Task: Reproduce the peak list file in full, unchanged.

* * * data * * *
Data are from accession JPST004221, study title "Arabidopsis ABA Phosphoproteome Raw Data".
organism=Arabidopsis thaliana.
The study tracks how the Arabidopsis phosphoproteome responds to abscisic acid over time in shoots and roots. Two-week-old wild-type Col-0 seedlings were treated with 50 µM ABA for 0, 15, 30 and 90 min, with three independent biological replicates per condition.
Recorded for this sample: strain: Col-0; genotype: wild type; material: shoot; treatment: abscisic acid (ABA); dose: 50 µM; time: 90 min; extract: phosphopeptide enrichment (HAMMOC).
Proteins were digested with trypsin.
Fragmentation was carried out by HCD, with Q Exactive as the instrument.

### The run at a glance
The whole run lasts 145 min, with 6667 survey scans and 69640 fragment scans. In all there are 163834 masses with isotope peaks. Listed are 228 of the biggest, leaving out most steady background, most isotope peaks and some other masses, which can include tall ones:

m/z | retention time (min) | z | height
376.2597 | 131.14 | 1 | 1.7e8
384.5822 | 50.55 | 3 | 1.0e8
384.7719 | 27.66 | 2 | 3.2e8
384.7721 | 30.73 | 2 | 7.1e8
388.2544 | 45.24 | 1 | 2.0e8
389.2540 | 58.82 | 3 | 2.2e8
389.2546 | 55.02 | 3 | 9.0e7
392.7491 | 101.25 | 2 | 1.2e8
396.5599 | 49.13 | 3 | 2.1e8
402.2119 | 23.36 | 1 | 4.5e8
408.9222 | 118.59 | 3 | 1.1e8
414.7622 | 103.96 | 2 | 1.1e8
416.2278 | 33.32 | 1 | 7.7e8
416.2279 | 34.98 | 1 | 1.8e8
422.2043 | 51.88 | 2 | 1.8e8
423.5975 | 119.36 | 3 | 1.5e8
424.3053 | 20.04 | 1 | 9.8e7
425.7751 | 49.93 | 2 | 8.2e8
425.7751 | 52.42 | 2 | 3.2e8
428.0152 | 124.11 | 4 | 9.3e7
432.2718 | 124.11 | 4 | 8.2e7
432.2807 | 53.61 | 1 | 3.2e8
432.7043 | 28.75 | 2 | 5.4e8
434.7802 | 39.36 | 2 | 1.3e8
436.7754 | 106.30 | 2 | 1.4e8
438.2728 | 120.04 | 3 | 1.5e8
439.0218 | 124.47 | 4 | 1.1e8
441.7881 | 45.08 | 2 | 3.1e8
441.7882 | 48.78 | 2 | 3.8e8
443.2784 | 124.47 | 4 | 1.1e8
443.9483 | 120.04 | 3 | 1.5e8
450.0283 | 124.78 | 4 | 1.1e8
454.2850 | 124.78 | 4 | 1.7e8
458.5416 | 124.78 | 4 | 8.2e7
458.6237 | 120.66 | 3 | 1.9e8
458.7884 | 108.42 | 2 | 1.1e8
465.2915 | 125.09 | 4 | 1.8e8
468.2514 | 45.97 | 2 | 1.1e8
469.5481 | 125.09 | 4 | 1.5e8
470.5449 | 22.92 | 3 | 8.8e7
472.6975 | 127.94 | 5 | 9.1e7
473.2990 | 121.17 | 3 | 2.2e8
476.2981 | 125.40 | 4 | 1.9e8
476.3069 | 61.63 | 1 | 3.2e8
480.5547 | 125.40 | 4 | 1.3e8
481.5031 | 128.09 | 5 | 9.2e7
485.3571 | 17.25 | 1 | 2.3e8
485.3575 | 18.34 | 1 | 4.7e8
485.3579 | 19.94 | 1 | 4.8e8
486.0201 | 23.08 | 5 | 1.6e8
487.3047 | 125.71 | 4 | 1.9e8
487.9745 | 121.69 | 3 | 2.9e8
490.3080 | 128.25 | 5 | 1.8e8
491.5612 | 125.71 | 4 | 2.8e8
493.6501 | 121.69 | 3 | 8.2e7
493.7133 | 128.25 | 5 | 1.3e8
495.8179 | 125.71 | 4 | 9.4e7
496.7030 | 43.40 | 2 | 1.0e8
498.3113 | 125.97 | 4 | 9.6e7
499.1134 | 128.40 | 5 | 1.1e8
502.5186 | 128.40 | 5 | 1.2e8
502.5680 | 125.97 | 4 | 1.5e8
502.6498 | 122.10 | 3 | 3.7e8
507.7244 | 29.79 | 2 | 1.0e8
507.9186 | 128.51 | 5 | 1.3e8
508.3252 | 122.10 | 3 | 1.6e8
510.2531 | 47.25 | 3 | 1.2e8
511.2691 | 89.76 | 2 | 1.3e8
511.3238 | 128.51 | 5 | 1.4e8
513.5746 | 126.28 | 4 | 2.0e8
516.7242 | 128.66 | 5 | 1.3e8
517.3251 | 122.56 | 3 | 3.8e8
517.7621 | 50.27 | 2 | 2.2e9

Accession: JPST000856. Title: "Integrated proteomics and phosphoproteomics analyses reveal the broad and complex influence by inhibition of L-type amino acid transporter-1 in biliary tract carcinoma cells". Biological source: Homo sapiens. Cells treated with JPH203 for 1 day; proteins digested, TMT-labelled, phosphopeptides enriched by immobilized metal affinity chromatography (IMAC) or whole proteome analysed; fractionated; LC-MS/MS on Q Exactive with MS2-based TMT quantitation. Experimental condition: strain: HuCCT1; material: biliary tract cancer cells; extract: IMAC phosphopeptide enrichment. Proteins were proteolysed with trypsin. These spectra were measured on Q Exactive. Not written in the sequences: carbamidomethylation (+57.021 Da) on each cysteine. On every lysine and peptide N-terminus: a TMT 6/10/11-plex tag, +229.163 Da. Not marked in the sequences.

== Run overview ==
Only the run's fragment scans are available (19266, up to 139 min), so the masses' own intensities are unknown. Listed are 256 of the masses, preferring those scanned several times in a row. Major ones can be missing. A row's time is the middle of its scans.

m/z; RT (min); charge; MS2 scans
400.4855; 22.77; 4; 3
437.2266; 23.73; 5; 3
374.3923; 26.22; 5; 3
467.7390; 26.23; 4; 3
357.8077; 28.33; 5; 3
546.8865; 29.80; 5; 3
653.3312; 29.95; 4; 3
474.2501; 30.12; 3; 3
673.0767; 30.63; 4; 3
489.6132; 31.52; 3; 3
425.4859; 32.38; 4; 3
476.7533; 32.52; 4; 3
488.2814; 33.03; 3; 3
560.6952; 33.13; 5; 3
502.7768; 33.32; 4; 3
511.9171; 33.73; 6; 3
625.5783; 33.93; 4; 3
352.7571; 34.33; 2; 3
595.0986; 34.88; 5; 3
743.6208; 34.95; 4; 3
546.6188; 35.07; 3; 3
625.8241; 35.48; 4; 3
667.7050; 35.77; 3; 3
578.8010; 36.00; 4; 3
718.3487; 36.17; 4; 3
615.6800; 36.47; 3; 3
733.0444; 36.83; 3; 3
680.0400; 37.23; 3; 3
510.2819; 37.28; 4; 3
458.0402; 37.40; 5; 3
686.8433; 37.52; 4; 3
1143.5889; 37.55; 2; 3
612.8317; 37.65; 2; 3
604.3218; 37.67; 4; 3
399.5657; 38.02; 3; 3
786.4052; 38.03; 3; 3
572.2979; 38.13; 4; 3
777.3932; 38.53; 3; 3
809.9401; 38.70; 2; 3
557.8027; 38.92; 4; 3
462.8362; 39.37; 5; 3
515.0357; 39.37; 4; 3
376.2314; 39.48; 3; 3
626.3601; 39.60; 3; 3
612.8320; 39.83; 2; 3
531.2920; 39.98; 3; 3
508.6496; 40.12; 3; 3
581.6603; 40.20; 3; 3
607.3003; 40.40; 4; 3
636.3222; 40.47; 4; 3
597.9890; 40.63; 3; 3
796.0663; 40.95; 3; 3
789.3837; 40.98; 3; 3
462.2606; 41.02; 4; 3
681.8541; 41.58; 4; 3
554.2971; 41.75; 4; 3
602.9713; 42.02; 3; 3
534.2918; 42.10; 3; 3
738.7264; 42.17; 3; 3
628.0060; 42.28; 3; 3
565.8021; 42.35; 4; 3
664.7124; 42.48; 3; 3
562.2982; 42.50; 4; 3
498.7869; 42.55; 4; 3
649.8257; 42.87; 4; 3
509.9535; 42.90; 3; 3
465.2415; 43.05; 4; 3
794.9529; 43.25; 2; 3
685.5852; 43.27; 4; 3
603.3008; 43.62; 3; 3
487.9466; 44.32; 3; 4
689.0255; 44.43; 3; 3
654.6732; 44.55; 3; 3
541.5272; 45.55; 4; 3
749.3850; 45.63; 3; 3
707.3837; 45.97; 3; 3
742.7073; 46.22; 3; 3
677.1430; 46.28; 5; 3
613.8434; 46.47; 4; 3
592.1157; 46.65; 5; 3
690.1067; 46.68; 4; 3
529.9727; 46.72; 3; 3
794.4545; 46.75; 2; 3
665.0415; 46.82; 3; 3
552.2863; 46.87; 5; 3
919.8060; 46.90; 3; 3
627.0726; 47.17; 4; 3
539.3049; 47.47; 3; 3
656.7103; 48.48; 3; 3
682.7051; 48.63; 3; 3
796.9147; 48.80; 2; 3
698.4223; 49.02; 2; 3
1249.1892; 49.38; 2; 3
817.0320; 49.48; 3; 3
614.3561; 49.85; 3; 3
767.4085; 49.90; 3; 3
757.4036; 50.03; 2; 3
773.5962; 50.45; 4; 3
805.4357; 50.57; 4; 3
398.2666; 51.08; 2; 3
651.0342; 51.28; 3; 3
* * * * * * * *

Data are from accession JPST004221, study title "Arabidopsis ABA Phosphoproteome Raw Data".
organism=Arabidopsis thaliana.
The study tracks how the Arabidopsis phosphoproteome responds to abscisic acid over time in shoots and roots. Two-week-old wild-type Col-0 seedlings were treated with 50 µM ABA for 0, 15, 30 and 90 min, with three independent biological replicates per condition.
Recorded for this sample: strain: Col-0; genotype: wild type; material: shoot; treatment: abscisic acid (ABA); dose: 50 µM; time: 90 min; extract: phosphopeptide enrichment (HAMMOC).
Proteins were digested with trypsin.
Fragmentation was carried out by HCD, with Q Exactive as the instrument.

### The run at a glance
The whole run lasts 145 min, with 6667 survey scans and 69640 fragment scans. In all there are 163834 masses with isotope peaks. Listed are 228 of the biggest, leaving out most steady background, most isotope peaks and some other masses, which can include tall ones:

m/z | retention time (min) | z | height
376.2597 | 131.14 | 1 | 1.7e8
384.5822 | 50.55 | 3 | 1.0e8
384.7719 | 27.66 | 2 | 3.2e8
384.7721 | 30.73 | 2 | 7.1e8
388.2544 | 45.24 | 1 | 2.0e8
389.2540 | 58.82 | 3 | 2.2e8
389.2546 | 55.02 | 3 | 9.0e7
392.7491 | 101.25 | 2 | 1.2e8
396.5599 | 49.13 | 3 | 2.1e8
402.2119 | 23.36 | 1 | 4.5e8
408.9222 | 118.59 | 3 | 1.1e8
414.7622 | 103.96 | 2 | 1.1e8
416.2278 | 33.32 | 1 | 7.7e8
416.2279 | 34.98 | 1 | 1.8e8
422.2043 | 51.88 | 2 | 1.8e8
423.5975 | 119.36 | 3 | 1.5e8
424.3053 | 20.04 | 1 | 9.8e7
425.7751 | 49.93 | 2 | 8.2e8
425.7751 | 52.42 | 2 | 3.2e8
428.0152 | 124.11 | 4 | 9.3e7
432.2718 | 124.11 | 4 | 8.2e7
432.2807 | 53.61 | 1 | 3.2e8
432.7043 | 28.75 | 2 | 5.4e8
434.7802 | 39.36 | 2 | 1.3e8
436.7754 | 106.30 | 2 | 1.4e8
438.2728 | 120.04 | 3 | 1.5e8
439.0218 | 124.47 | 4 | 1.1e8
441.7881 | 45.08 | 2 | 3.1e8
441.7882 | 48.78 | 2 | 3.8e8
443.2784 | 124.47 | 4 | 1.1e8
443.9483 | 120.04 | 3 | 1.5e8
450.0283 | 124.78 | 4 | 1.1e8
454.2850 | 124.78 | 4 | 1.7e8
458.5416 | 124.78 | 4 | 8.2e7
458.6237 | 120.66 | 3 | 1.9e8
458.7884 | 108.42 | 2 | 1.1e8
465.2915 | 125.09 | 4 | 1.8e8
468.2514 | 45.97 | 2 | 1.1e8
469.5481 | 125.09 | 4 | 1.5e8
470.5449 | 22.92 | 3 | 8.8e7
472.6975 | 127.94 | 5 | 9.1e7
473.2990 | 121.17 | 3 | 2.2e8
476.2981 | 125.40 | 4 | 1.9e8
476.3069 | 61.63 | 1 | 3.2e8
480.5547 | 125.40 | 4 | 1.3e8
481.5031 | 128.09 | 5 | 9.2e7
485.3571 | 17.25 | 1 | 2.3e8
485.3575 | 18.34 | 1 | 4.7e8
485.3579 | 19.94 | 1 | 4.8e8
486.0201 | 23.08 | 5 | 1.6e8
487.3047 | 125.71 | 4 | 1.9e8
487.9745 | 121.69 | 3 | 2.9e8
490.3080 | 128.25 | 5 | 1.8e8
491.5612 | 125.71 | 4 | 2.8e8
493.6501 | 121.69 | 3 | 8.2e7
493.7133 | 128.25 | 5 | 1.3e8
495.8179 | 125.71 | 4 | 9.4e7
496.7030 | 43.40 | 2 | 1.0e8
498.3113 | 125.97 | 4 | 9.6e7
499.1134 | 128.40 | 5 | 1.1e8
502.5186 | 128.40 | 5 | 1.2e8
502.5680 | 125.97 | 4 | 1.5e8
502.6498 | 122.10 | 3 | 3.7e8
507.7244 | 29.79 | 2 | 1.0e8
507.9186 | 128.51 | 5 | 1.3e8
508.3252 | 122.10 | 3 | 1.6e8
510.2531 | 47.25 | 3 | 1.2e8
511.2691 | 89.76 | 2 | 1.3e8
511.3238 | 128.51 | 5 | 1.4e8
513.5746 | 126.28 | 4 | 2.0e8
516.7242 | 128.66 | 5 | 1.3e8
517.3251 | 122.56 | 3 | 3.8e8
517.7621 | 50.27 | 2 | 2.2e9

Accession: JPST000856. Title: "Integrated proteomics and phosphoproteomics analyses reveal the broad and complex influence by inhibition of L-type amino acid transporter-1 in biliary tract carcinoma cells". Biological source: Homo sapiens. Cells treated with JPH203 for 1 day; proteins digested, TMT-labelled, phosphopeptides enriched by immobilized metal affinity chromatography (IMAC) or whole proteome analysed; fractionated; LC-MS/MS on Q Exactive with MS2-based TMT quantitation. Experimental condition: strain: HuCCT1; material: biliary tract cancer cells; extract: IMAC phosphopeptide enrichment. Proteins were proteolysed with trypsin. These spectra were measured on Q Exactive. Not written in the sequences: carbamidomethylation (+57.021 Da) on each cysteine. On every lysine and peptide N-terminus: a TMT 6/10/11-plex tag, +229.163 Da. Not marked in the sequences.

== Run overview ==
Only the run's fragment scans are available (19266, up to 139 min), so the masses' own intensities are unknown. Listed are 256 of the masses, preferring those scanned several times in a row. Major ones can be missing. A row's time is the middle of its scans.

m/z; RT (min); charge; MS2 scans
400.4855; 22.77; 4; 3
437.2266; 23.73; 5; 3
374.3923; 26.22; 5; 3
467.7390; 26.23; 4; 3
357.8077; 28.33; 5; 3
546.8865; 29.80; 5; 3
653.3312; 29.95; 4; 3
474.2501; 30.12; 3; 3
673.0767; 30.63; 4; 3
489.6132; 31.52; 3; 3
425.4859; 32.38; 4; 3
476.7533; 32.52; 4; 3
488.2814; 33.03; 3; 3
560.6952; 33.13; 5; 3
502.7768; 33.32; 4; 3
511.9171; 33.73; 6; 3
625.5783; 33.93; 4; 3
352.7571; 34.33; 2; 3
595.0986; 34.88; 5; 3
743.6208; 34.95; 4; 3
546.6188; 35.07; 3; 3
625.8241; 35.48; 4; 3
667.7050; 35.77; 3; 3
578.8010; 36.00; 4; 3
718.3487; 36.17; 4; 3
615.6800; 36.47; 3; 3
733.0444; 36.83; 3; 3
680.0400; 37.23; 3; 3
510.2819; 37.28; 4; 3
458.0402; 37.40; 5; 3
686.8433; 37.52; 4; 3
1143.5889; 37.55; 2; 3
612.8317; 37.65; 2; 3
604.3218; 37.67; 4; 3
399.5657; 38.02; 3; 3
786.4052; 38.03; 3; 3
572.2979; 38.13; 4; 3
777.3932; 38.53; 3; 3
809.9401; 38.70; 2; 3
557.8027; 38.92; 4; 3
462.8362; 39.37; 5; 3
515.0357; 39.37; 4; 3
376.2314; 39.48; 3; 3
626.3601; 39.60; 3; 3
612.8320; 39.83; 2; 3
531.2920; 39.98; 3; 3
508.6496; 40.12; 3; 3
581.6603; 40.20; 3; 3
607.3003; 40.40; 4; 3
636.3222; 40.47; 4; 3
597.9890; 40.63; 3; 3
796.0663; 40.95; 3; 3
789.3837; 40.98; 3; 3
462.2606; 41.02; 4; 3
681.8541; 41.58; 4; 3
554.2971; 41.75; 4; 3
602.9713; 42.02; 3; 3
534.2918; 42.10; 3; 3
738.7264; 42.17; 3; 3
628.0060; 42.28; 3; 3
565.8021; 42.35; 4; 3
664.7124; 42.48; 3; 3
562.2982; 42.50; 4; 3
498.7869; 42.55; 4; 3
649.8257; 42.87; 4; 3
509.9535; 42.90; 3; 3
465.2415; 43.05; 4; 3
794.9529; 43.25; 2; 3
685.5852; 43.27; 4; 3
603.3008; 43.62; 3; 3
487.9466; 44.32; 3; 4
689.0255; 44.43; 3; 3
654.6732; 44.55; 3; 3
541.5272; 45.55; 4; 3
749.3850; 45.63; 3; 3
707.3837; 45.97; 3; 3
742.7073; 46.22; 3; 3
677.1430; 46.28; 5; 3
613.8434; 46.47; 4; 3
592.1157; 46.65; 5; 3
690.1067; 46.68; 4; 3
529.9727; 46.72; 3; 3
794.4545; 46.75; 2; 3
665.0415; 46.82; 3; 3
552.2863; 46.87; 5; 3
919.8060; 46.90; 3; 3
627.0726; 47.17; 4; 3
539.3049; 47.47; 3; 3
656.7103; 48.48; 3; 3
682.7051; 48.63; 3; 3
796.9147; 48.80; 2; 3
698.4223; 49.02; 2; 3
1249.1892; 49.38; 2; 3
817.0320; 49.48; 3; 3
614.3561; 49.85; 3; 3
767.4085; 49.90; 3; 3
757.4036; 50.03; 2; 3
773.5962; 50.45; 4; 3
805.4357; 50.57; 4; 3
398.2666; 51.08; 2; 3
651.0342; 51.28; 3; 3